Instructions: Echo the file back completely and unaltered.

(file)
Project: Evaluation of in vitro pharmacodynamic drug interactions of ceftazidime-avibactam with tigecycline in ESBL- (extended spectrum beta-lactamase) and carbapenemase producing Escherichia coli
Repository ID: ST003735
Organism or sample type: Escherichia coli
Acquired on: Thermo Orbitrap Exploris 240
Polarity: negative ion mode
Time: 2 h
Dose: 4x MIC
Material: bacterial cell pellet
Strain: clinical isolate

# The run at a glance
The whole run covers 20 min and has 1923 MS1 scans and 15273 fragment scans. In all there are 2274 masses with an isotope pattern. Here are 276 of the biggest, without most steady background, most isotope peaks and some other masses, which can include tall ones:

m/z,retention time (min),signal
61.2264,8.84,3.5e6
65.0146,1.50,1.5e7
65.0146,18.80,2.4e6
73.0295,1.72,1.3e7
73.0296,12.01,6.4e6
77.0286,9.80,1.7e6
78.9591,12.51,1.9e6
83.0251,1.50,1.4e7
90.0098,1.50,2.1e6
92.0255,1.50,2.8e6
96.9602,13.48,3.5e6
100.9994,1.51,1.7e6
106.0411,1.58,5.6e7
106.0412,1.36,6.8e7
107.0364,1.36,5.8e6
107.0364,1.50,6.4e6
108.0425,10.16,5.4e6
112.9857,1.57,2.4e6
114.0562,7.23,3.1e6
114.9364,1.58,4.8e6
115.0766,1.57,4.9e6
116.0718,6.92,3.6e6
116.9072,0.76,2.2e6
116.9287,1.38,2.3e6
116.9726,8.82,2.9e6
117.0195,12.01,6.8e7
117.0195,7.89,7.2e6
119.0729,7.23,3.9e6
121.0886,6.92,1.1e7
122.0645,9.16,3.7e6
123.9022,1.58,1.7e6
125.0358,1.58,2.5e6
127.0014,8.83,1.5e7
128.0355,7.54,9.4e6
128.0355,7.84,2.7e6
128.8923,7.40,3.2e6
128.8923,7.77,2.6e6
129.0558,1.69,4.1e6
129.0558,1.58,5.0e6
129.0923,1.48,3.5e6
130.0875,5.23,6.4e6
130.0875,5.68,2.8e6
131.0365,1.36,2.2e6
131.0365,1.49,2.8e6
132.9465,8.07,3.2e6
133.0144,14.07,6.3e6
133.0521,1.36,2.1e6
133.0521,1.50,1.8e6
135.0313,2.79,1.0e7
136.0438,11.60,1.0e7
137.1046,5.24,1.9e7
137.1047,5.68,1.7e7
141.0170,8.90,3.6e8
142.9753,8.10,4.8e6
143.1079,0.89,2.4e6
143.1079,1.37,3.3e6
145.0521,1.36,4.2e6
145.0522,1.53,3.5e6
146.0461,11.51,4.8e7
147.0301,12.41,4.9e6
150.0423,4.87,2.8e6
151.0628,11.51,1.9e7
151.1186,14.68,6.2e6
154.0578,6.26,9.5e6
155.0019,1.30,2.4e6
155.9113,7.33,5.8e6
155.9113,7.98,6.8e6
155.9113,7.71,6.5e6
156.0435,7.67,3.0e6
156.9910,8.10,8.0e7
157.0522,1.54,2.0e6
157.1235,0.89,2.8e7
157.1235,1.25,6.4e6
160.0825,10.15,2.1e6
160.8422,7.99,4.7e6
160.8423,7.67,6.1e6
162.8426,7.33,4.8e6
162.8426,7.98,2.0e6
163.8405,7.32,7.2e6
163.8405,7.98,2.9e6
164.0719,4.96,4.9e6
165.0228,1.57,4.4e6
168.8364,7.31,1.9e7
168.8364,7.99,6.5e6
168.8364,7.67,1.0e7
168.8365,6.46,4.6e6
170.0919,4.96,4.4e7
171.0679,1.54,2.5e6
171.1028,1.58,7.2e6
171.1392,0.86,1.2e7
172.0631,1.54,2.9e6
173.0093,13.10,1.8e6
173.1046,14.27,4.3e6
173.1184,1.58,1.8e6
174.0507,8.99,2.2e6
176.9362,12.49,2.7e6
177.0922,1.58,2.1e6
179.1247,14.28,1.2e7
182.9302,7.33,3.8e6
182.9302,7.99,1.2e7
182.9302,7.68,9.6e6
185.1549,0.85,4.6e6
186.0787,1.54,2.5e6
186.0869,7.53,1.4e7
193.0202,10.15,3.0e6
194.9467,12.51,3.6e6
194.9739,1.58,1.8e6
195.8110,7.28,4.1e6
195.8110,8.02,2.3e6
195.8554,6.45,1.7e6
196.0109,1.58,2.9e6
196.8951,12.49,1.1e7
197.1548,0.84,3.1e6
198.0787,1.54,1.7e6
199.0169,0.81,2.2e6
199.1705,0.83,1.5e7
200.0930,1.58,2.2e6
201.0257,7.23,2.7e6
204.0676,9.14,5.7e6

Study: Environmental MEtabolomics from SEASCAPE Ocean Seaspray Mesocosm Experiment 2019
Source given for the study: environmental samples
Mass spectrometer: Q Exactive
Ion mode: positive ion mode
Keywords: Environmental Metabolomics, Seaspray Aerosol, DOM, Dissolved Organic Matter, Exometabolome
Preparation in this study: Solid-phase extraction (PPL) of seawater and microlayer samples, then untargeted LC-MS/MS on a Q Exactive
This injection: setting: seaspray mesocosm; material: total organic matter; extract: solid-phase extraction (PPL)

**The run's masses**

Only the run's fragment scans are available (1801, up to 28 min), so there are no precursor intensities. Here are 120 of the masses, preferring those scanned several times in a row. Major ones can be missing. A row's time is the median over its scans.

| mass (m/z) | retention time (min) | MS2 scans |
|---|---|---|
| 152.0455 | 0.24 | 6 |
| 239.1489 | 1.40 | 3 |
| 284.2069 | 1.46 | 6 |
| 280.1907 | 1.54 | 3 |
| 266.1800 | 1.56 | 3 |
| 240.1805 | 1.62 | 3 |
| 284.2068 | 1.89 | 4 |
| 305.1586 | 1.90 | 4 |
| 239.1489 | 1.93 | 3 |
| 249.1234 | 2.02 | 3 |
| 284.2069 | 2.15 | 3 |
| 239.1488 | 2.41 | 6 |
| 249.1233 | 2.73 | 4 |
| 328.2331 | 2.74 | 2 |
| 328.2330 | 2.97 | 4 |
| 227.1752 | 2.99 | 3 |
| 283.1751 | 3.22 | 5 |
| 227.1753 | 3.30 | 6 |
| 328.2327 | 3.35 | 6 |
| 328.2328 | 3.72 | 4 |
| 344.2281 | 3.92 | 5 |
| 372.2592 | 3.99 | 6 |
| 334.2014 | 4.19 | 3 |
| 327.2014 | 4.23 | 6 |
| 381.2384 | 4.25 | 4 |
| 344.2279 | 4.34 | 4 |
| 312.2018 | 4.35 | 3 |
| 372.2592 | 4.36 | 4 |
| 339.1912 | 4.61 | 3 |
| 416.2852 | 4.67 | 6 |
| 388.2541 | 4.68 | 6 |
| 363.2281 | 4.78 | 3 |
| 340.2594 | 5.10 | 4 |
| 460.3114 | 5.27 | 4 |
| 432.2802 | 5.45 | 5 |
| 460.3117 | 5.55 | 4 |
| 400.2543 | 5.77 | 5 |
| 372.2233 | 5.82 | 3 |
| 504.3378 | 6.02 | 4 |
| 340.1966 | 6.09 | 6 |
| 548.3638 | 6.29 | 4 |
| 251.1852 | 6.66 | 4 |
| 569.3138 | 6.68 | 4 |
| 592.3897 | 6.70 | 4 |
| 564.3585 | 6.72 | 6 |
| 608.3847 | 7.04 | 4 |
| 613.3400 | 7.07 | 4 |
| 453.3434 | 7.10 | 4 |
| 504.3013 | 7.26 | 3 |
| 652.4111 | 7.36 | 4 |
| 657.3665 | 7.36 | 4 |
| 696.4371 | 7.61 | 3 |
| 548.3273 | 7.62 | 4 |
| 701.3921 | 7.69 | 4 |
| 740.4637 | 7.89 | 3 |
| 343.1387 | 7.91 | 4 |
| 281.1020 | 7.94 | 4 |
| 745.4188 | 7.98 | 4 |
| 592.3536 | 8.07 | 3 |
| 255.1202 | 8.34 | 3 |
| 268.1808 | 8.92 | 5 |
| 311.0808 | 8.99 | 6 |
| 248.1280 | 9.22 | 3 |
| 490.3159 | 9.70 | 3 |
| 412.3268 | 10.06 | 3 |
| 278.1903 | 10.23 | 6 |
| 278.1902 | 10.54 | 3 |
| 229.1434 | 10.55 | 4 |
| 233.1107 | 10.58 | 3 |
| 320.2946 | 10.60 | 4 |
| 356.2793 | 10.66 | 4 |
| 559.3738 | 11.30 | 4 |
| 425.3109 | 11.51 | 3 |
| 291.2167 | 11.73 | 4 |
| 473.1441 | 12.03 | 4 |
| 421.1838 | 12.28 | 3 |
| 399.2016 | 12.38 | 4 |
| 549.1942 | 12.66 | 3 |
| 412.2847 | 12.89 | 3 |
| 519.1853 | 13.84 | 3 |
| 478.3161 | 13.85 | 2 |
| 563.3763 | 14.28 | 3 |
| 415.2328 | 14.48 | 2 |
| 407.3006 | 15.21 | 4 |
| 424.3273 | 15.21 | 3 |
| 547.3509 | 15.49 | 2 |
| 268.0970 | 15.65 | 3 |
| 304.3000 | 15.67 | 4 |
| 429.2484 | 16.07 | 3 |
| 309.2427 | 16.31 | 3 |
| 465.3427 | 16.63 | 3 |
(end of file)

Project: Evaluation of in vitro pharmacodynamic drug interactions of ceftazidime-avibactam with tigecycline in ESBL- (extended spectrum beta-lactamase) and carbapenemase producing Escherichia coli
Repository ID: ST003735
Organism or sample type: Escherichia coli
Acquired on: Thermo Orbitrap Exploris 240
Polarity: negative ion mode
Time: 2 h
Dose: 4x MIC
Material: bacterial cell pellet
Strain: clinical isolate

# The run at a glance
The whole run covers 20 min and has 1923 MS1 scans and 15273 fragment scans. In all there are 2274 masses with an isotope pattern. Here are 276 of the biggest, without most steady background, most isotope peaks and some other masses, which can include tall ones:

m/z,retention time (min),signal
61.2264,8.84,3.5e6
65.0146,1.50,1.5e7
65.0146,18.80,2.4e6
73.0295,1.72,1.3e7
73.0296,12.01,6.4e6
77.0286,9.80,1.7e6
78.9591,12.51,1.9e6
83.0251,1.50,1.4e7
90.0098,1.50,2.1e6
92.0255,1.50,2.8e6
96.9602,13.48,3.5e6
100.9994,1.51,1.7e6
106.0411,1.58,5.6e7
106.0412,1.36,6.8e7
107.0364,1.36,5.8e6
107.0364,1.50,6.4e6
108.0425,10.16,5.4e6
112.9857,1.57,2.4e6
114.0562,7.23,3.1e6
114.9364,1.58,4.8e6
115.0766,1.57,4.9e6
116.0718,6.92,3.6e6
116.9072,0.76,2.2e6
116.9287,1.38,2.3e6
116.9726,8.82,2.9e6
117.0195,12.01,6.8e7
117.0195,7.89,7.2e6
119.0729,7.23,3.9e6
121.0886,6.92,1.1e7
122.0645,9.16,3.7e6
123.9022,1.58,1.7e6
125.0358,1.58,2.5e6
127.0014,8.83,1.5e7
128.0355,7.54,9.4e6
128.0355,7.84,2.7e6
128.8923,7.40,3.2e6
128.8923,7.77,2.6e6
129.0558,1.69,4.1e6
129.0558,1.58,5.0e6
129.0923,1.48,3.5e6
130.0875,5.23,6.4e6
130.0875,5.68,2.8e6
131.0365,1.36,2.2e6
131.0365,1.49,2.8e6
132.9465,8.07,3.2e6
133.0144,14.07,6.3e6
133.0521,1.36,2.1e6
133.0521,1.50,1.8e6
135.0313,2.79,1.0e7
136.0438,11.60,1.0e7
137.1046,5.24,1.9e7
137.1047,5.68,1.7e7
141.0170,8.90,3.6e8
142.9753,8.10,4.8e6
143.1079,0.89,2.4e6
143.1079,1.37,3.3e6
145.0521,1.36,4.2e6
145.0522,1.53,3.5e6
146.0461,11.51,4.8e7
147.0301,12.41,4.9e6
150.0423,4.87,2.8e6
151.0628,11.51,1.9e7
151.1186,14.68,6.2e6
154.0578,6.26,9.5e6
155.0019,1.30,2.4e6
155.9113,7.33,5.8e6
155.9113,7.98,6.8e6
155.9113,7.71,6.5e6
156.0435,7.67,3.0e6
156.9910,8.10,8.0e7
157.0522,1.54,2.0e6
157.1235,0.89,2.8e7
157.1235,1.25,6.4e6
160.0825,10.15,2.1e6
160.8422,7.99,4.7e6
160.8423,7.67,6.1e6
162.8426,7.33,4.8e6
162.8426,7.98,2.0e6
163.8405,7.32,7.2e6
163.8405,7.98,2.9e6
164.0719,4.96,4.9e6
165.0228,1.57,4.4e6
168.8364,7.31,1.9e7
168.8364,7.99,6.5e6
168.8364,7.67,1.0e7
168.8365,6.46,4.6e6
170.0919,4.96,4.4e7
171.0679,1.54,2.5e6
171.1028,1.58,7.2e6
171.1392,0.86,1.2e7
172.0631,1.54,2.9e6
173.0093,13.10,1.8e6
173.1046,14.27,4.3e6
173.1184,1.58,1.8e6
174.0507,8.99,2.2e6
176.9362,12.49,2.7e6
177.0922,1.58,2.1e6
179.1247,14.28,1.2e7
182.9302,7.33,3.8e6
182.9302,7.99,1.2e7
182.9302,7.68,9.6e6
185.1549,0.85,4.6e6
186.0787,1.54,2.5e6
186.0869,7.53,1.4e7
193.0202,10.15,3.0e6
194.9467,12.51,3.6e6
194.9739,1.58,1.8e6
195.8110,7.28,4.1e6
195.8110,8.02,2.3e6
195.8554,6.45,1.7e6
196.0109,1.58,2.9e6
196.8951,12.49,1.1e7
197.1548,0.84,3.1e6
198.0787,1.54,1.7e6
199.0169,0.81,2.2e6
199.1705,0.83,1.5e7
200.0930,1.58,2.2e6
201.0257,7.23,2.7e6
204.0676,9.14,5.7e6

Study: Environmental MEtabolomics from SEASCAPE Ocean Seaspray Mesocosm Experiment 2019
Source given for the study: environmental samples
Mass spectrometer: Q Exactive
Ion mode: positive ion mode
Keywords: Environmental Metabolomics, Seaspray Aerosol, DOM, Dissolved Organic Matter, Exometabolome
Preparation in this study: Solid-phase extraction (PPL) of seawater and microlayer samples, then untargeted LC-MS/MS on a Q Exactive
This injection: setting: seaspray mesocosm; material: total organic matter; extract: solid-phase extraction (PPL)

**The run's masses**

Only the run's fragment scans are available (1801, up to 28 min), so there are no precursor intensities. Here are 120 of the masses, preferring those scanned several times in a row. Major ones can be missing. A row's time is the median over its scans.

| mass (m/z) | retention time (min) | MS2 scans |
|---|---|---|
| 152.0455 | 0.24 | 6 |
| 239.1489 | 1.40 | 3 |
| 284.2069 | 1.46 | 6 |
| 280.1907 | 1.54 | 3 |
| 266.1800 | 1.56 | 3 |
| 240.1805 | 1.62 | 3 |
| 284.2068 | 1.89 | 4 |
| 305.1586 | 1.90 | 4 |
| 239.1489 | 1.93 | 3 |
| 249.1234 | 2.02 | 3 |
| 284.2069 | 2.15 | 3 |
| 239.1488 | 2.41 | 6 |
| 249.1233 | 2.73 | 4 |
| 328.2331 | 2.74 | 2 |
| 328.2330 | 2.97 | 4 |
| 227.1752 | 2.99 | 3 |
| 283.1751 | 3.22 | 5 |
| 227.1753 | 3.30 | 6 |
| 328.2327 | 3.35 | 6 |
| 328.2328 | 3.72 | 4 |
| 344.2281 | 3.92 | 5 |
| 372.2592 | 3.99 | 6 |
| 334.2014 | 4.19 | 3 |
| 327.2014 | 4.23 | 6 |
| 381.2384 | 4.25 | 4 |
| 344.2279 | 4.34 | 4 |
| 312.2018 | 4.35 | 3 |
| 372.2592 | 4.36 | 4 |
| 339.1912 | 4.61 | 3 |
| 416.2852 | 4.67 | 6 |
| 388.2541 | 4.68 | 6 |
| 363.2281 | 4.78 | 3 |
| 340.2594 | 5.10 | 4 |
| 460.3114 | 5.27 | 4 |
| 432.2802 | 5.45 | 5 |
| 460.3117 | 5.55 | 4 |
| 400.2543 | 5.77 | 5 |
| 372.2233 | 5.82 | 3 |
| 504.3378 | 6.02 | 4 |
| 340.1966 | 6.09 | 6 |
| 548.3638 | 6.29 | 4 |
| 251.1852 | 6.66 | 4 |
| 569.3138 | 6.68 | 4 |
| 592.3897 | 6.70 | 4 |
| 564.3585 | 6.72 | 6 |
| 608.3847 | 7.04 | 4 |
| 613.3400 | 7.07 | 4 |
| 453.3434 | 7.10 | 4 |
| 504.3013 | 7.26 | 3 |
| 652.4111 | 7.36 | 4 |
| 657.3665 | 7.36 | 4 |
| 696.4371 | 7.61 | 3 |
| 548.3273 | 7.62 | 4 |
| 701.3921 | 7.69 | 4 |
| 740.4637 | 7.89 | 3 |
| 343.1387 | 7.91 | 4 |
| 281.1020 | 7.94 | 4 |
| 745.4188 | 7.98 | 4 |
| 592.3536 | 8.07 | 3 |
| 255.1202 | 8.34 | 3 |
| 268.1808 | 8.92 | 5 |
| 311.0808 | 8.99 | 6 |
| 248.1280 | 9.22 | 3 |
| 490.3159 | 9.70 | 3 |
| 412.3268 | 10.06 | 3 |
| 278.1903 | 10.23 | 6 |
| 278.1902 | 10.54 | 3 |
| 229.1434 | 10.55 | 4 |
| 233.1107 | 10.58 | 3 |
| 320.2946 | 10.60 | 4 |
| 356.2793 | 10.66 | 4 |
| 559.3738 | 11.30 | 4 |
| 425.3109 | 11.51 | 3 |
| 291.2167 | 11.73 | 4 |
| 473.1441 | 12.03 | 4 |
| 421.1838 | 12.28 | 3 |
| 399.2016 | 12.38 | 4 |
| 549.1942 | 12.66 | 3 |
| 412.2847 | 12.89 | 3 |
| 519.1853 | 13.84 | 3 |
| 478.3161 | 13.85 | 2 |
| 563.3763 | 14.28 | 3 |
| 415.2328 | 14.48 | 2 |
| 407.3006 | 15.21 | 4 |
| 424.3273 | 15.21 | 3 |
| 547.3509 | 15.49 | 2 |
| 268.0970 | 15.65 | 3 |
| 304.3000 | 15.67 | 4 |
| 429.2484 | 16.07 | 3 |
| 309.2427 | 16.31 | 3 |
| 465.3427 | 16.63 | 3 |